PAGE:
Today I have been invited to meet Keren Miers, the General Manager of the Noku Hotel, Kyoto. He is a seasoned international hotel manager who has long experience in Asia and Japan in particular. Keren is not only the G.M. of one of Kyoto’s top hotels, but also leads an active sporting life as successful Triathlon competitor.
The Noku is a stylish, polished, 81 room “boutique” hotel that caters to visitors to Japan, in a super location right next to the Kyoto Imperial Palace and very close to convenient subway transport stations.
Boutique hotels generally have the freedom to be designed in ways to represent their vision of the local culture and to manage themselves in the same way. But they also face the same challenges as other large hotels catering to inbound overseas visitors with their particular needs and varied cultural perspectives.
So what does Omotenashi mean in practice?
I’m obviously interested to learn from Keren what the famous Japanese “Omotenashi” customer service philosophy means in theory and in practice to a top manager in this kind of venue.
Q. Hello Keren. Thank you for the invitation. Please tell me about your professional experience here in Asia.
“Hello Paul. Welcome to Kyoto. And welcome to the Noku Hotel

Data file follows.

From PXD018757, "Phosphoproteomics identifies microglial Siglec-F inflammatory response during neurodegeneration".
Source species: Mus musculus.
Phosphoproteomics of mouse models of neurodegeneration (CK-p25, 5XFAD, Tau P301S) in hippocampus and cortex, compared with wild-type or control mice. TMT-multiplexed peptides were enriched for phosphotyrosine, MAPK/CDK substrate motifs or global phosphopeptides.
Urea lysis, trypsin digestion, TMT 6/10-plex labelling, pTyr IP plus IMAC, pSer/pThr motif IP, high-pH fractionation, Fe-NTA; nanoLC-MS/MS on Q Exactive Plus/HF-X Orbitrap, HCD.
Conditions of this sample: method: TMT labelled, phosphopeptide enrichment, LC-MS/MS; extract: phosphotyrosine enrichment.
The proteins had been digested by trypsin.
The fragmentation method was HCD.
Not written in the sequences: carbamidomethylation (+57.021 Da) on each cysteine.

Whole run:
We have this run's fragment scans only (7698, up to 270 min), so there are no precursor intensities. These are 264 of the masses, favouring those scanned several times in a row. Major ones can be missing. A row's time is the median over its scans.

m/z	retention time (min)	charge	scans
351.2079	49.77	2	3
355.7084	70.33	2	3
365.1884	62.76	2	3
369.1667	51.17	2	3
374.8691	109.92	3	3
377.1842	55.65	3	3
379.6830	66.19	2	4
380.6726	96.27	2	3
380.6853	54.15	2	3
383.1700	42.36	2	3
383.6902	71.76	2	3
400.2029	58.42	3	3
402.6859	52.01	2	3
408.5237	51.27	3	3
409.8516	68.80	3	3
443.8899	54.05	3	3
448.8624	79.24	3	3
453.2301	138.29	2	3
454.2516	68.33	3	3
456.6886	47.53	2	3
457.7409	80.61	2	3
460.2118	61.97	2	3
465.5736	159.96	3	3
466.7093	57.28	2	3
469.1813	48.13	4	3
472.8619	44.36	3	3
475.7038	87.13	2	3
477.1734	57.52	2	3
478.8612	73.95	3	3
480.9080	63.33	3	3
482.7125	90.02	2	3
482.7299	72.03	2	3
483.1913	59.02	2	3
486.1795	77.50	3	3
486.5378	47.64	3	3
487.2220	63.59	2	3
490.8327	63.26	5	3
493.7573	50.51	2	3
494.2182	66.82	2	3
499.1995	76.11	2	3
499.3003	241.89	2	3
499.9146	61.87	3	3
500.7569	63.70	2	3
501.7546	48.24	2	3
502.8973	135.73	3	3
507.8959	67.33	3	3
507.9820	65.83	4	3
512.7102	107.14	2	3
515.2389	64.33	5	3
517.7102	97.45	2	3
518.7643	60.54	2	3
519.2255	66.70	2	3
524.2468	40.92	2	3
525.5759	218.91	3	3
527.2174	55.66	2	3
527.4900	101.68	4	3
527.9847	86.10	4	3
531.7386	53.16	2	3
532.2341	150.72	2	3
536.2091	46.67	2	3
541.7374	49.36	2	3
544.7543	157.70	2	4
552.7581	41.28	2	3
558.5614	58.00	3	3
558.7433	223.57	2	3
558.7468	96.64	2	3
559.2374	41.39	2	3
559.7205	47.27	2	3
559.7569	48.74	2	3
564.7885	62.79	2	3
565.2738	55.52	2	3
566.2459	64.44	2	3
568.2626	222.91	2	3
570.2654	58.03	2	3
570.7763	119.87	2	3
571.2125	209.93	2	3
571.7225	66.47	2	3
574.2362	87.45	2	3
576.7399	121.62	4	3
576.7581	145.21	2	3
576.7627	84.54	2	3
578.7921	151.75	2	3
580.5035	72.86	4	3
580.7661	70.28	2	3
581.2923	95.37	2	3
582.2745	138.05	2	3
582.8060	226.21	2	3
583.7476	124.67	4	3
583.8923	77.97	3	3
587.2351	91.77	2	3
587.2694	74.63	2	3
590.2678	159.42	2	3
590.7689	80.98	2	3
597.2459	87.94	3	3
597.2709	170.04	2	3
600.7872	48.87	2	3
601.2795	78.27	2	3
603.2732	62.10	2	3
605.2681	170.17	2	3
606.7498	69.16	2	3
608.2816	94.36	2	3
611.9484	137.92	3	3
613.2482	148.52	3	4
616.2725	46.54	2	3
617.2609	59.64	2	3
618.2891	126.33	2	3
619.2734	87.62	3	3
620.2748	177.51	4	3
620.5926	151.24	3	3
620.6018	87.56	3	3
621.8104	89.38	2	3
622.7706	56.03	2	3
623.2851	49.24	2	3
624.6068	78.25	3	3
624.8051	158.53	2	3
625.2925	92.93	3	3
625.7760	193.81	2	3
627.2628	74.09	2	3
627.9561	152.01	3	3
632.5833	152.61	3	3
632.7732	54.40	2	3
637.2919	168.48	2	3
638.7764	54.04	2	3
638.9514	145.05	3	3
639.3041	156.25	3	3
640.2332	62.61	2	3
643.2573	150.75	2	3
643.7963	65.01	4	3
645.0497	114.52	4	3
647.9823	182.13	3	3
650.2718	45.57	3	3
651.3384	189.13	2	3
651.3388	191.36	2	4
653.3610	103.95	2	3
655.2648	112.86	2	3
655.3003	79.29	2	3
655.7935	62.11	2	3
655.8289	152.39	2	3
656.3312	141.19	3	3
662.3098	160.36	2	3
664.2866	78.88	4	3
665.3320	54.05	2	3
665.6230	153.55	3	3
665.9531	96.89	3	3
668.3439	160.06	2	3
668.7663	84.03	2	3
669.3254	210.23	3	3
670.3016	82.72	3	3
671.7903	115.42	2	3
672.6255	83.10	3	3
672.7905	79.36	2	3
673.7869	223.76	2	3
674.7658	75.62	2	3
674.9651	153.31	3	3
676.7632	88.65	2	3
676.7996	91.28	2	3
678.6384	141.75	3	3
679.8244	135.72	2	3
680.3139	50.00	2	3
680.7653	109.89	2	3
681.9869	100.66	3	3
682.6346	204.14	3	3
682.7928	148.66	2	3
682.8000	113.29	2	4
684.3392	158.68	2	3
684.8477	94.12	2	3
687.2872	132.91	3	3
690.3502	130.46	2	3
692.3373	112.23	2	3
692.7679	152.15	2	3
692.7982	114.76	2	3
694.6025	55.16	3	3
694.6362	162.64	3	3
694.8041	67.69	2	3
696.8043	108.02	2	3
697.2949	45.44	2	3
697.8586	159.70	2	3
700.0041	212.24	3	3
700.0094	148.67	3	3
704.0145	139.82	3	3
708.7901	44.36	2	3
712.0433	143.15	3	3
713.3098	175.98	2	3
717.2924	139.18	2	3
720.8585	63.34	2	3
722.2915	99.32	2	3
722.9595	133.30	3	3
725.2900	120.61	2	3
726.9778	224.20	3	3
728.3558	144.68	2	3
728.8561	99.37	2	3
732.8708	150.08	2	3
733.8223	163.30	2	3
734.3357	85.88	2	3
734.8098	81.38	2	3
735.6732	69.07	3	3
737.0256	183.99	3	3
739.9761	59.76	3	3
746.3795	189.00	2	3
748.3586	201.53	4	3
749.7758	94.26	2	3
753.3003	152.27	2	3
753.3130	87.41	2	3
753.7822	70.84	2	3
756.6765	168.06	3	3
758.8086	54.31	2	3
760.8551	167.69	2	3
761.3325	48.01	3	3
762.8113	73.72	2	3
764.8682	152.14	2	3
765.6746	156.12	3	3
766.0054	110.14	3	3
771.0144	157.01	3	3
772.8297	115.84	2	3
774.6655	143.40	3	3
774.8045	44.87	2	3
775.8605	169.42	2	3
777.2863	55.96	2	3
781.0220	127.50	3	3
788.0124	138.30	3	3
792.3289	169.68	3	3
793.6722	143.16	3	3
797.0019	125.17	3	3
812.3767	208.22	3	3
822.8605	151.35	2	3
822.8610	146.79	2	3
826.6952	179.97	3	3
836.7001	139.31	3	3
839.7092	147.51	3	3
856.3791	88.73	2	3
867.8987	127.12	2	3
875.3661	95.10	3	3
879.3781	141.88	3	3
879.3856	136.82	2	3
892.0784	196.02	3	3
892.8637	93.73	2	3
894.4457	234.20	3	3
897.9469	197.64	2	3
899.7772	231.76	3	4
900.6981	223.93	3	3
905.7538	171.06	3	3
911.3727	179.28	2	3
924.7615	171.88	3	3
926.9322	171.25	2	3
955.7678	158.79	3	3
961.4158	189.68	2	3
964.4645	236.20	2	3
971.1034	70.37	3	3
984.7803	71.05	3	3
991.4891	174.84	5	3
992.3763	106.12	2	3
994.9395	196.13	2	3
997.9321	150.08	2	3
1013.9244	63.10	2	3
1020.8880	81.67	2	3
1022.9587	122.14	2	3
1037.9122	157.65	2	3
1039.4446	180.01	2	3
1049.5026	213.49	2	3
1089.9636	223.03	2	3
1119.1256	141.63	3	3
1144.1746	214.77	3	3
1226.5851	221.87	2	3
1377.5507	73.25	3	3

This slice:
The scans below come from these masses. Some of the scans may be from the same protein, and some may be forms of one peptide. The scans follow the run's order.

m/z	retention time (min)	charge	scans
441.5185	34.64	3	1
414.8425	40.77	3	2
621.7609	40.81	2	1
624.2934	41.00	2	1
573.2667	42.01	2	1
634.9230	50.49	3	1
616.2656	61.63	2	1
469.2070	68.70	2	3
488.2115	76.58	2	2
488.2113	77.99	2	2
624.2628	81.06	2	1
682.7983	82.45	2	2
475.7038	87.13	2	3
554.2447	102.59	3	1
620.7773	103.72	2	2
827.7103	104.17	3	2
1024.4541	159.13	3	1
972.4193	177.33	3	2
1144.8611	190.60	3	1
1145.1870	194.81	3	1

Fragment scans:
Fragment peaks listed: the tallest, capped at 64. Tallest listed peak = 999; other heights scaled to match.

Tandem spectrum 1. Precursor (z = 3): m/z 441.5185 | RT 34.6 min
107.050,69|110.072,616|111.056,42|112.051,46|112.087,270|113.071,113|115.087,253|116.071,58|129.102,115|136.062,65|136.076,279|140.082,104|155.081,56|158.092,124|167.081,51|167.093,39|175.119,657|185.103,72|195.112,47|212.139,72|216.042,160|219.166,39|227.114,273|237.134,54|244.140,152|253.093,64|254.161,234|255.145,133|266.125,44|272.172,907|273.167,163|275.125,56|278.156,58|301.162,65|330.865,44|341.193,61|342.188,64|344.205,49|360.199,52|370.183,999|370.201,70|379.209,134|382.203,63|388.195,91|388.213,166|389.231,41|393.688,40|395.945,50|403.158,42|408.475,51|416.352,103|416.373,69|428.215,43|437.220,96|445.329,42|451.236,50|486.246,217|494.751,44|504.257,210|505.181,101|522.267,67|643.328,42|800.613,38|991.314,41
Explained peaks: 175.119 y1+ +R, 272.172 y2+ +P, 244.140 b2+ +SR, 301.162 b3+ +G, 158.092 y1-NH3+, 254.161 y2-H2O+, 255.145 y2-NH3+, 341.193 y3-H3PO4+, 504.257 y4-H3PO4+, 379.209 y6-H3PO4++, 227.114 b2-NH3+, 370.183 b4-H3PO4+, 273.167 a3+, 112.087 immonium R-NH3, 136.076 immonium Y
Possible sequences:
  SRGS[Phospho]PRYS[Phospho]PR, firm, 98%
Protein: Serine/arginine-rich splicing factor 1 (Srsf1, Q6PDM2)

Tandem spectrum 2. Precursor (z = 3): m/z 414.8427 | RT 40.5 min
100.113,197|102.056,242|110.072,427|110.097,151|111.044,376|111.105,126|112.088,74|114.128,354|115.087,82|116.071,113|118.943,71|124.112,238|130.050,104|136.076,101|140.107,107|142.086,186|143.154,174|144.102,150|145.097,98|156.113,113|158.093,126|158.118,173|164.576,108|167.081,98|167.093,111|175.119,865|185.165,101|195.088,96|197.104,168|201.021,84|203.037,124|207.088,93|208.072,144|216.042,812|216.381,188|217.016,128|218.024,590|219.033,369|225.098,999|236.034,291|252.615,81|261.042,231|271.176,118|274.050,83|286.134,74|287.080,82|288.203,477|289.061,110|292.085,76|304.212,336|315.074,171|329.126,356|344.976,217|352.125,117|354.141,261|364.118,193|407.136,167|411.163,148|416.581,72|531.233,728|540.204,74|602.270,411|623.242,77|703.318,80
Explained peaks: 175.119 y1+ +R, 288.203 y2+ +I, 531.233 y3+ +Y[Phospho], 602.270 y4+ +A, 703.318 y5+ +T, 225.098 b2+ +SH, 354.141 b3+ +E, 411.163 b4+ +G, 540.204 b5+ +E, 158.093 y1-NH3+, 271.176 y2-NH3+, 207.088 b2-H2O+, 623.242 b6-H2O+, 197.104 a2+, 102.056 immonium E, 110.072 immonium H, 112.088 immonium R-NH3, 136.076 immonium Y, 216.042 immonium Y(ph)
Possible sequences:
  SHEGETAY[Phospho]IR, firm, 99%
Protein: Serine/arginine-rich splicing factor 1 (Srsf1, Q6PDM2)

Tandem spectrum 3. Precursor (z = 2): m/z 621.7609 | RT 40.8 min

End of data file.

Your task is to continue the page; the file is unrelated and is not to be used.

I started my hospitality career in 1978 in Australia and moved to Saipan in 1997 which had a lot of Japanese visitors at the time. In 2002 I undertook my first project in Japan, based in Tokyo, where I managed a portfolio of top quality serviced-apartments in 5 locations across the city. I finally came to Kyoto in 2017 when I was appointed General Manager of this interesting and exciting Noku Hotel.
In that time I have seen the inbound tourism industry to Japan grow from strength to strength from around 5 million annual visitors to over 30 million – and the excitement is building as we head into the 2019 Rugby World Cup and the 2020 Olympics.”
Q. What about Omotenashi? Is it an important part of what you offer?
“Since the awarding of the 2020 Tokyo Olympics, “Omotenashi” has become a buzzword for the excellent customer service and hospitality visitors to Japan can expect.
Before that, it was not actually a word that the Japanese government had tried to particularly promote. But now the word appears much more frequently in marketing literature across the hospitality and customer service world.
Q. But for people who have come across this word, Omotenashi has obviously come to mean great service in the Japanese style.
“Yes. But in my opinion, “Omotenashi” quality Customer Service can sometimes seem a little robotic to non-Japanese. That’s because the behaviours are based on exceptionally polite Japanese language conventions which has nuances that visitors to Japan obviously cannot understand.
But once you get past that, there is much more to it than just exceptional politeness and courtesy”.
Q. So how do you and your team deliver this Omotenashi spirit in practice to both your Japanese guests and your overseas visitors?
“Well, in the Noku Hotel we actually aim to take our own Omotenashi service spirit to a higher level. We do this by trying our best to make it personal and responsive as well as highly courteous and polite.